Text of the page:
Tocal College is a residential college for agriculture students in the NSW Hunter Valley, with a style that evokes not only its rural location and use, a response to the hot dry climate and the possibilities of demonstrating timber framing, but does so within a stylistically unusual character that recalls the details of Asian temples.
The college stands on long-term farming land at Paterson north of Maitland. When the owner Charles Alexander died in 1947, he left a large estate intended be used to help orphan and destitute children by training them for agricultural careers. In 1963, the Presbyterian Church was awarded Alexander’s estate and the church commissioned Ian McKay and Philip Cox to design the college buildings.
In 1965, prime minister Sir Robert Menzies opened the college as the C B Alexander Presbyterian Agricultural College and the first fifteen students were enrolled. The church managed the college until 1970 when it was transferred to the NSW State as the CB Alexander Agricultural College, Tocal.
There are several buildings linked by loggias or verandas, around courtyards. At the centre of the complex is a small chapel with an oversized spire that locates the complex from afar in the gentle rolling hills. This chapel has a single post structure in the spire, held together with framing that is exposed and lit from the four upper side lights. In this respect it recalls the superb timberwork of St John's Church at Branxton by John Horbury Hunt, featured in an earlier 'AAA looks at' article.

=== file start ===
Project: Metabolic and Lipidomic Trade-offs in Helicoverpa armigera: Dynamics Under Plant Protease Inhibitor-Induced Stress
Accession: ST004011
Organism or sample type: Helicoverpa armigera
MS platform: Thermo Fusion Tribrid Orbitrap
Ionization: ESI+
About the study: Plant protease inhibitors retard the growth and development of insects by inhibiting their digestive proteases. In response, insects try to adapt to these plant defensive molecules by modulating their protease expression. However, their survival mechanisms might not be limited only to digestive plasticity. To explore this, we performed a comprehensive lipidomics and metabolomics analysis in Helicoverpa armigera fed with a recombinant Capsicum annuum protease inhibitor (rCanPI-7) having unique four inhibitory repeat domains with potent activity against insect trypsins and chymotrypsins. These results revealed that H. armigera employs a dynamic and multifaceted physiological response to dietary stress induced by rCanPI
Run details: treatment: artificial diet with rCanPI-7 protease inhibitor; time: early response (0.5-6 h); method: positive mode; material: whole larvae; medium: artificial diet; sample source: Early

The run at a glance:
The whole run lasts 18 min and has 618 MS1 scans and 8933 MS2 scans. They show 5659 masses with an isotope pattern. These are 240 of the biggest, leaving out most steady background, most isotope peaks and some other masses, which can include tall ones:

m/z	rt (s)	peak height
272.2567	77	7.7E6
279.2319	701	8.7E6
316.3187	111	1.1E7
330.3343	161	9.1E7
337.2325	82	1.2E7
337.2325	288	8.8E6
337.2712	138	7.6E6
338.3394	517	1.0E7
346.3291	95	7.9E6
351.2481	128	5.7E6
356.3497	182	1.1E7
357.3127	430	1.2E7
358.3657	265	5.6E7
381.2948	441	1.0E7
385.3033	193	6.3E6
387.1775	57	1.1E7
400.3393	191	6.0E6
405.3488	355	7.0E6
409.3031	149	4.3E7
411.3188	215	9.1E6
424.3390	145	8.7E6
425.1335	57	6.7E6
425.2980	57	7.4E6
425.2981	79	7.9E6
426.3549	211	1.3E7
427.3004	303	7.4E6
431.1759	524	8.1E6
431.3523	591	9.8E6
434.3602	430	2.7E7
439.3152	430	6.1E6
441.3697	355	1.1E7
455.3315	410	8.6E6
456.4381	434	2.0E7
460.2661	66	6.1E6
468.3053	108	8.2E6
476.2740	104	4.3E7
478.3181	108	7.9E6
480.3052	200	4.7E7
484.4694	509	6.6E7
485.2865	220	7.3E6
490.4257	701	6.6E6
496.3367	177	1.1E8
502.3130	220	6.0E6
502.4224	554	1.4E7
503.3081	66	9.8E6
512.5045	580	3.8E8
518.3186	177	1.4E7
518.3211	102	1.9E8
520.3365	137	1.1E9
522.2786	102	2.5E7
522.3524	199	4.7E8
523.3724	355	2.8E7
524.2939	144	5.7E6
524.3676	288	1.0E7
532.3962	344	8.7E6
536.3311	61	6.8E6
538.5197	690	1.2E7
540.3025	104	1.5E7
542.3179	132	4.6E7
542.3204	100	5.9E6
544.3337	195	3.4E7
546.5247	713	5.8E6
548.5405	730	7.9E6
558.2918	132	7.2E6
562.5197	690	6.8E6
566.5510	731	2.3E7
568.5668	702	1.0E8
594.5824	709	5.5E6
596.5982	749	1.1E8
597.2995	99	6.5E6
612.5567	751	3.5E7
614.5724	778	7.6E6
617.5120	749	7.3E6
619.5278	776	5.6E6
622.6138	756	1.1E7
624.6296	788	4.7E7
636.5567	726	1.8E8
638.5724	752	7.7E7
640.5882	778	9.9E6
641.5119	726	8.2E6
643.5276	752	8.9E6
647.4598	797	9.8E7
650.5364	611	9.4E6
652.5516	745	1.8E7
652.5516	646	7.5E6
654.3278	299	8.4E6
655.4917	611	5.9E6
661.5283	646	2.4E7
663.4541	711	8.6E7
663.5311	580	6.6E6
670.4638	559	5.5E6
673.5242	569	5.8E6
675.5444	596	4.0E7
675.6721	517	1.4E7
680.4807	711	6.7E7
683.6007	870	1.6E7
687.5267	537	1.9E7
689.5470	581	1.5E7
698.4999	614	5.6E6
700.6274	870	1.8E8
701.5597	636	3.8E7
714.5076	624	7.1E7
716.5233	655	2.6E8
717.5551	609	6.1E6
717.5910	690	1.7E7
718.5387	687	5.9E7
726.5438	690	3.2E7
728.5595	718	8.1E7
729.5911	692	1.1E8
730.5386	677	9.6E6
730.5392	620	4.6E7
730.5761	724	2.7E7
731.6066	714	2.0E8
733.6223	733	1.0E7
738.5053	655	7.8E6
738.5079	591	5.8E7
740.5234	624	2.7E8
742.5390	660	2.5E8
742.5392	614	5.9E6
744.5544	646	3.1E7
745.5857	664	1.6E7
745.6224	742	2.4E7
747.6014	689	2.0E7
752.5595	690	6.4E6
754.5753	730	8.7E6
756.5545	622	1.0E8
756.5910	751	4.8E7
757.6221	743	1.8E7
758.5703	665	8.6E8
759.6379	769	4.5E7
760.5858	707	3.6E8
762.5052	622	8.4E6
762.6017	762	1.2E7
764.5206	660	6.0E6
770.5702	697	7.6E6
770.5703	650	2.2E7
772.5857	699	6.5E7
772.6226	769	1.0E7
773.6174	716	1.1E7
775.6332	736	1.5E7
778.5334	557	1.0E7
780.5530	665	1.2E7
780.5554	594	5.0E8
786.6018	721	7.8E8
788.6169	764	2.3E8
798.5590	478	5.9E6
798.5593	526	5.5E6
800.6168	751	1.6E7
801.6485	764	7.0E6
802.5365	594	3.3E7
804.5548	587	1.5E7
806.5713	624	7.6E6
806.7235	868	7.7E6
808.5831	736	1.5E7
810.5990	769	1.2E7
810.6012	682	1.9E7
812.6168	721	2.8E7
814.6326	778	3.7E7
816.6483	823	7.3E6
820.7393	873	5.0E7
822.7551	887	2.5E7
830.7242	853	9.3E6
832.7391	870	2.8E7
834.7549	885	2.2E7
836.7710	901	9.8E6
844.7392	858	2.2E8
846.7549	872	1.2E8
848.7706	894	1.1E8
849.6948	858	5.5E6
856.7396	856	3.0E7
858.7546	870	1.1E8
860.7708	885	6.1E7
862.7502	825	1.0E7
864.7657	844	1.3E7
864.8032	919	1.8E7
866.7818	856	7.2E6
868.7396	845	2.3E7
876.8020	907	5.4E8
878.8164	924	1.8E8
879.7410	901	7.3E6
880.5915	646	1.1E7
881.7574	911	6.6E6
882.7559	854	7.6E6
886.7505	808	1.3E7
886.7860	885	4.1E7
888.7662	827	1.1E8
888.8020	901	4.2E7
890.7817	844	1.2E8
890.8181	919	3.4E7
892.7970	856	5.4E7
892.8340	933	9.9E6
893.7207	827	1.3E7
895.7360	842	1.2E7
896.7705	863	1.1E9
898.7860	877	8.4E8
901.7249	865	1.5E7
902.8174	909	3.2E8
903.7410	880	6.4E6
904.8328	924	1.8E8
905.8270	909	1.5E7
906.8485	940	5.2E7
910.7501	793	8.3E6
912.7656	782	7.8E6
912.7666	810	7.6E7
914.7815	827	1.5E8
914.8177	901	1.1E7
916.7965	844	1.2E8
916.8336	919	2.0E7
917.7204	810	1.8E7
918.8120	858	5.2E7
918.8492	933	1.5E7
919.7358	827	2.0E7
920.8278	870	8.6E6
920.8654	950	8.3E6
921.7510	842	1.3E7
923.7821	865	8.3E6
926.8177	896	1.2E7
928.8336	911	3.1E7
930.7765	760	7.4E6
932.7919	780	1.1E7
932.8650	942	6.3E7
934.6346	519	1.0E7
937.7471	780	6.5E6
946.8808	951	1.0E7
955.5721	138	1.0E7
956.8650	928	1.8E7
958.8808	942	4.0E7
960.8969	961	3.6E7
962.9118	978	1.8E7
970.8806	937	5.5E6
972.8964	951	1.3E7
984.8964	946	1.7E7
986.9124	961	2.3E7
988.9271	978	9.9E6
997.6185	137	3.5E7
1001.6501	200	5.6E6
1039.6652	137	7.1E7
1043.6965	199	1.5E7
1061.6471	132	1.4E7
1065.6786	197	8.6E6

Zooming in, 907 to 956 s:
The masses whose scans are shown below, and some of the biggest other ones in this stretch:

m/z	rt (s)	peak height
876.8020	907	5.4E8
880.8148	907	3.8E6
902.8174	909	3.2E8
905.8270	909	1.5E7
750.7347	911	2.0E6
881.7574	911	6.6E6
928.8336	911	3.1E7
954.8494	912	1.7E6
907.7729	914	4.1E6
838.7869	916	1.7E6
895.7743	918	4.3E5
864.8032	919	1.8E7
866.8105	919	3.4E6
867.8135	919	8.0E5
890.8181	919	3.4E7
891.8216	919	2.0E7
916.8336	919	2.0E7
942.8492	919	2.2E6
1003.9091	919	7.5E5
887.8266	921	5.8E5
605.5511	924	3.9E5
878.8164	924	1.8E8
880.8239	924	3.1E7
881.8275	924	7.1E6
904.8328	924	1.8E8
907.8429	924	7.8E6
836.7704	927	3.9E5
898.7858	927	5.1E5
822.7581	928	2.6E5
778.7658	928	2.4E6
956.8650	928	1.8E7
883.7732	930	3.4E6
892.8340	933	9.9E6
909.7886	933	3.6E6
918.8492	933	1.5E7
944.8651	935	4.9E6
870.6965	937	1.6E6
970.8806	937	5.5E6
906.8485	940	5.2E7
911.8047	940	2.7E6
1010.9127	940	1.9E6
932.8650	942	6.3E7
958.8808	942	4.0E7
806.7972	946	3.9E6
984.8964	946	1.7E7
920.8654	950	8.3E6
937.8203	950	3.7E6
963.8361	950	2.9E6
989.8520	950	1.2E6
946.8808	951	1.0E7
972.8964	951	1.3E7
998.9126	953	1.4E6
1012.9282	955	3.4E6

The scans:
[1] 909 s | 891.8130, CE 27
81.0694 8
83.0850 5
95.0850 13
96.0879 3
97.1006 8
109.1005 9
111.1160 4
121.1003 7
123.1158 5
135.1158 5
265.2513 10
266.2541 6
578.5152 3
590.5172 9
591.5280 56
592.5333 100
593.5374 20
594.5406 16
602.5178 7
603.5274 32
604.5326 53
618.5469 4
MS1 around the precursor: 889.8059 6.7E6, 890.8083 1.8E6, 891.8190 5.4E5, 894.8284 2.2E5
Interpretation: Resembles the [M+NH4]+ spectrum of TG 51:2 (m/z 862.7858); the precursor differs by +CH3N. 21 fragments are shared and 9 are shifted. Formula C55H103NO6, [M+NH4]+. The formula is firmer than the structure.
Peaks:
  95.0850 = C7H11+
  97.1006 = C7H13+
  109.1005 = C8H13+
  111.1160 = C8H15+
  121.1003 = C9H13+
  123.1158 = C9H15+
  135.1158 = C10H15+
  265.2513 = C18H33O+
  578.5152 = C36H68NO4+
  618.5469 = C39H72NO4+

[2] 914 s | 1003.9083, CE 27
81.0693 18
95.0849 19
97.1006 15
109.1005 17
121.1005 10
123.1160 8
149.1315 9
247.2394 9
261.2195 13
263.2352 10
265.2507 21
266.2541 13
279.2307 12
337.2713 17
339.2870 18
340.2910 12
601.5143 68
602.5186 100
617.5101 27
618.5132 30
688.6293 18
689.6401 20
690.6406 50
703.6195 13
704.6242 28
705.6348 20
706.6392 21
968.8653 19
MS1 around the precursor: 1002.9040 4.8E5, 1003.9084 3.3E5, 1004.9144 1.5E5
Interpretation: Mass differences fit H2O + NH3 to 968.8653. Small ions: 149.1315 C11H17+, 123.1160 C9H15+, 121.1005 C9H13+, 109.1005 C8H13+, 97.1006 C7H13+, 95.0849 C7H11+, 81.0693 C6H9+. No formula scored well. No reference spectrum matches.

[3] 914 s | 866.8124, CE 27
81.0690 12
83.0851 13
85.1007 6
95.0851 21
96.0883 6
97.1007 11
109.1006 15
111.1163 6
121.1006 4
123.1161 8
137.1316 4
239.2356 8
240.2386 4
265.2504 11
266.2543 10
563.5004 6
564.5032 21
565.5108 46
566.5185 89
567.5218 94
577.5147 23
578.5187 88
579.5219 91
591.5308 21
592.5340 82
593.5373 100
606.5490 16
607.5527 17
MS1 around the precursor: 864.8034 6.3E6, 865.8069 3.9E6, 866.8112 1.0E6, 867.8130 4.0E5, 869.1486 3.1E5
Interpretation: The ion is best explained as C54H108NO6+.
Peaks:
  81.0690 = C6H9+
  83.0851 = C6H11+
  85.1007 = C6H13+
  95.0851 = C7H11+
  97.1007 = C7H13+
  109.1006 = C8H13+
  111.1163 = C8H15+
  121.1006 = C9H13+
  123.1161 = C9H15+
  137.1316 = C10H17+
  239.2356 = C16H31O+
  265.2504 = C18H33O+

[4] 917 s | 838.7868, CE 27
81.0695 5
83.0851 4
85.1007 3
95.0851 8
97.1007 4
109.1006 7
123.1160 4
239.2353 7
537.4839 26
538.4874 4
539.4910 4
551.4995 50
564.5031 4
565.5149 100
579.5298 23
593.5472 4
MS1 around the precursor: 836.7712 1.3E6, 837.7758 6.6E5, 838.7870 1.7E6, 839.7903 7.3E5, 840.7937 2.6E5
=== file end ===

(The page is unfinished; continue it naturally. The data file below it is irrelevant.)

There is a main hall, heavily buttressed as if a church, entirely appropriate given the Presbyterian beginnings. There are teaching spaces around the courtyards, a dining room and kitchen, and at a distance the residential parts of the college. All are linked by the deep verandas made with sturdy solid round tree trunk columns detailed to sit on a simple base, and a capital for connection to the large beams at the perimeter, holding rafters finished with white protective paint.
The gutters are hidden back from the edge revealing the glossy tiles, and around the courtyards the water falls from the roof into rubble drains, and in heavy downpours the water collects in the gentle depressed centres of the courts. The timberwork under the verandas, in the entry, the hall, and throughout the complex is exposed dark-stained timber.
The building is over 50 years old, has had less maintenance than may be desired in parts, but has weathered exceptionally well. The brickwork bears out the old English adage that all building materials weather, but brickwork mellows. It is a remarkable evocation of an agricultural past in forms that seem timeless and still put to its original use in great style.
In 2014 the CB Alexander College at Tocal was awarded the 25-year Enduring Architecture award.
Researched and written by AAA volunteers, edited by Tone Wheeler for the Australian Architecture Association. For more information on the AAA and its activities to promote architecture, click here.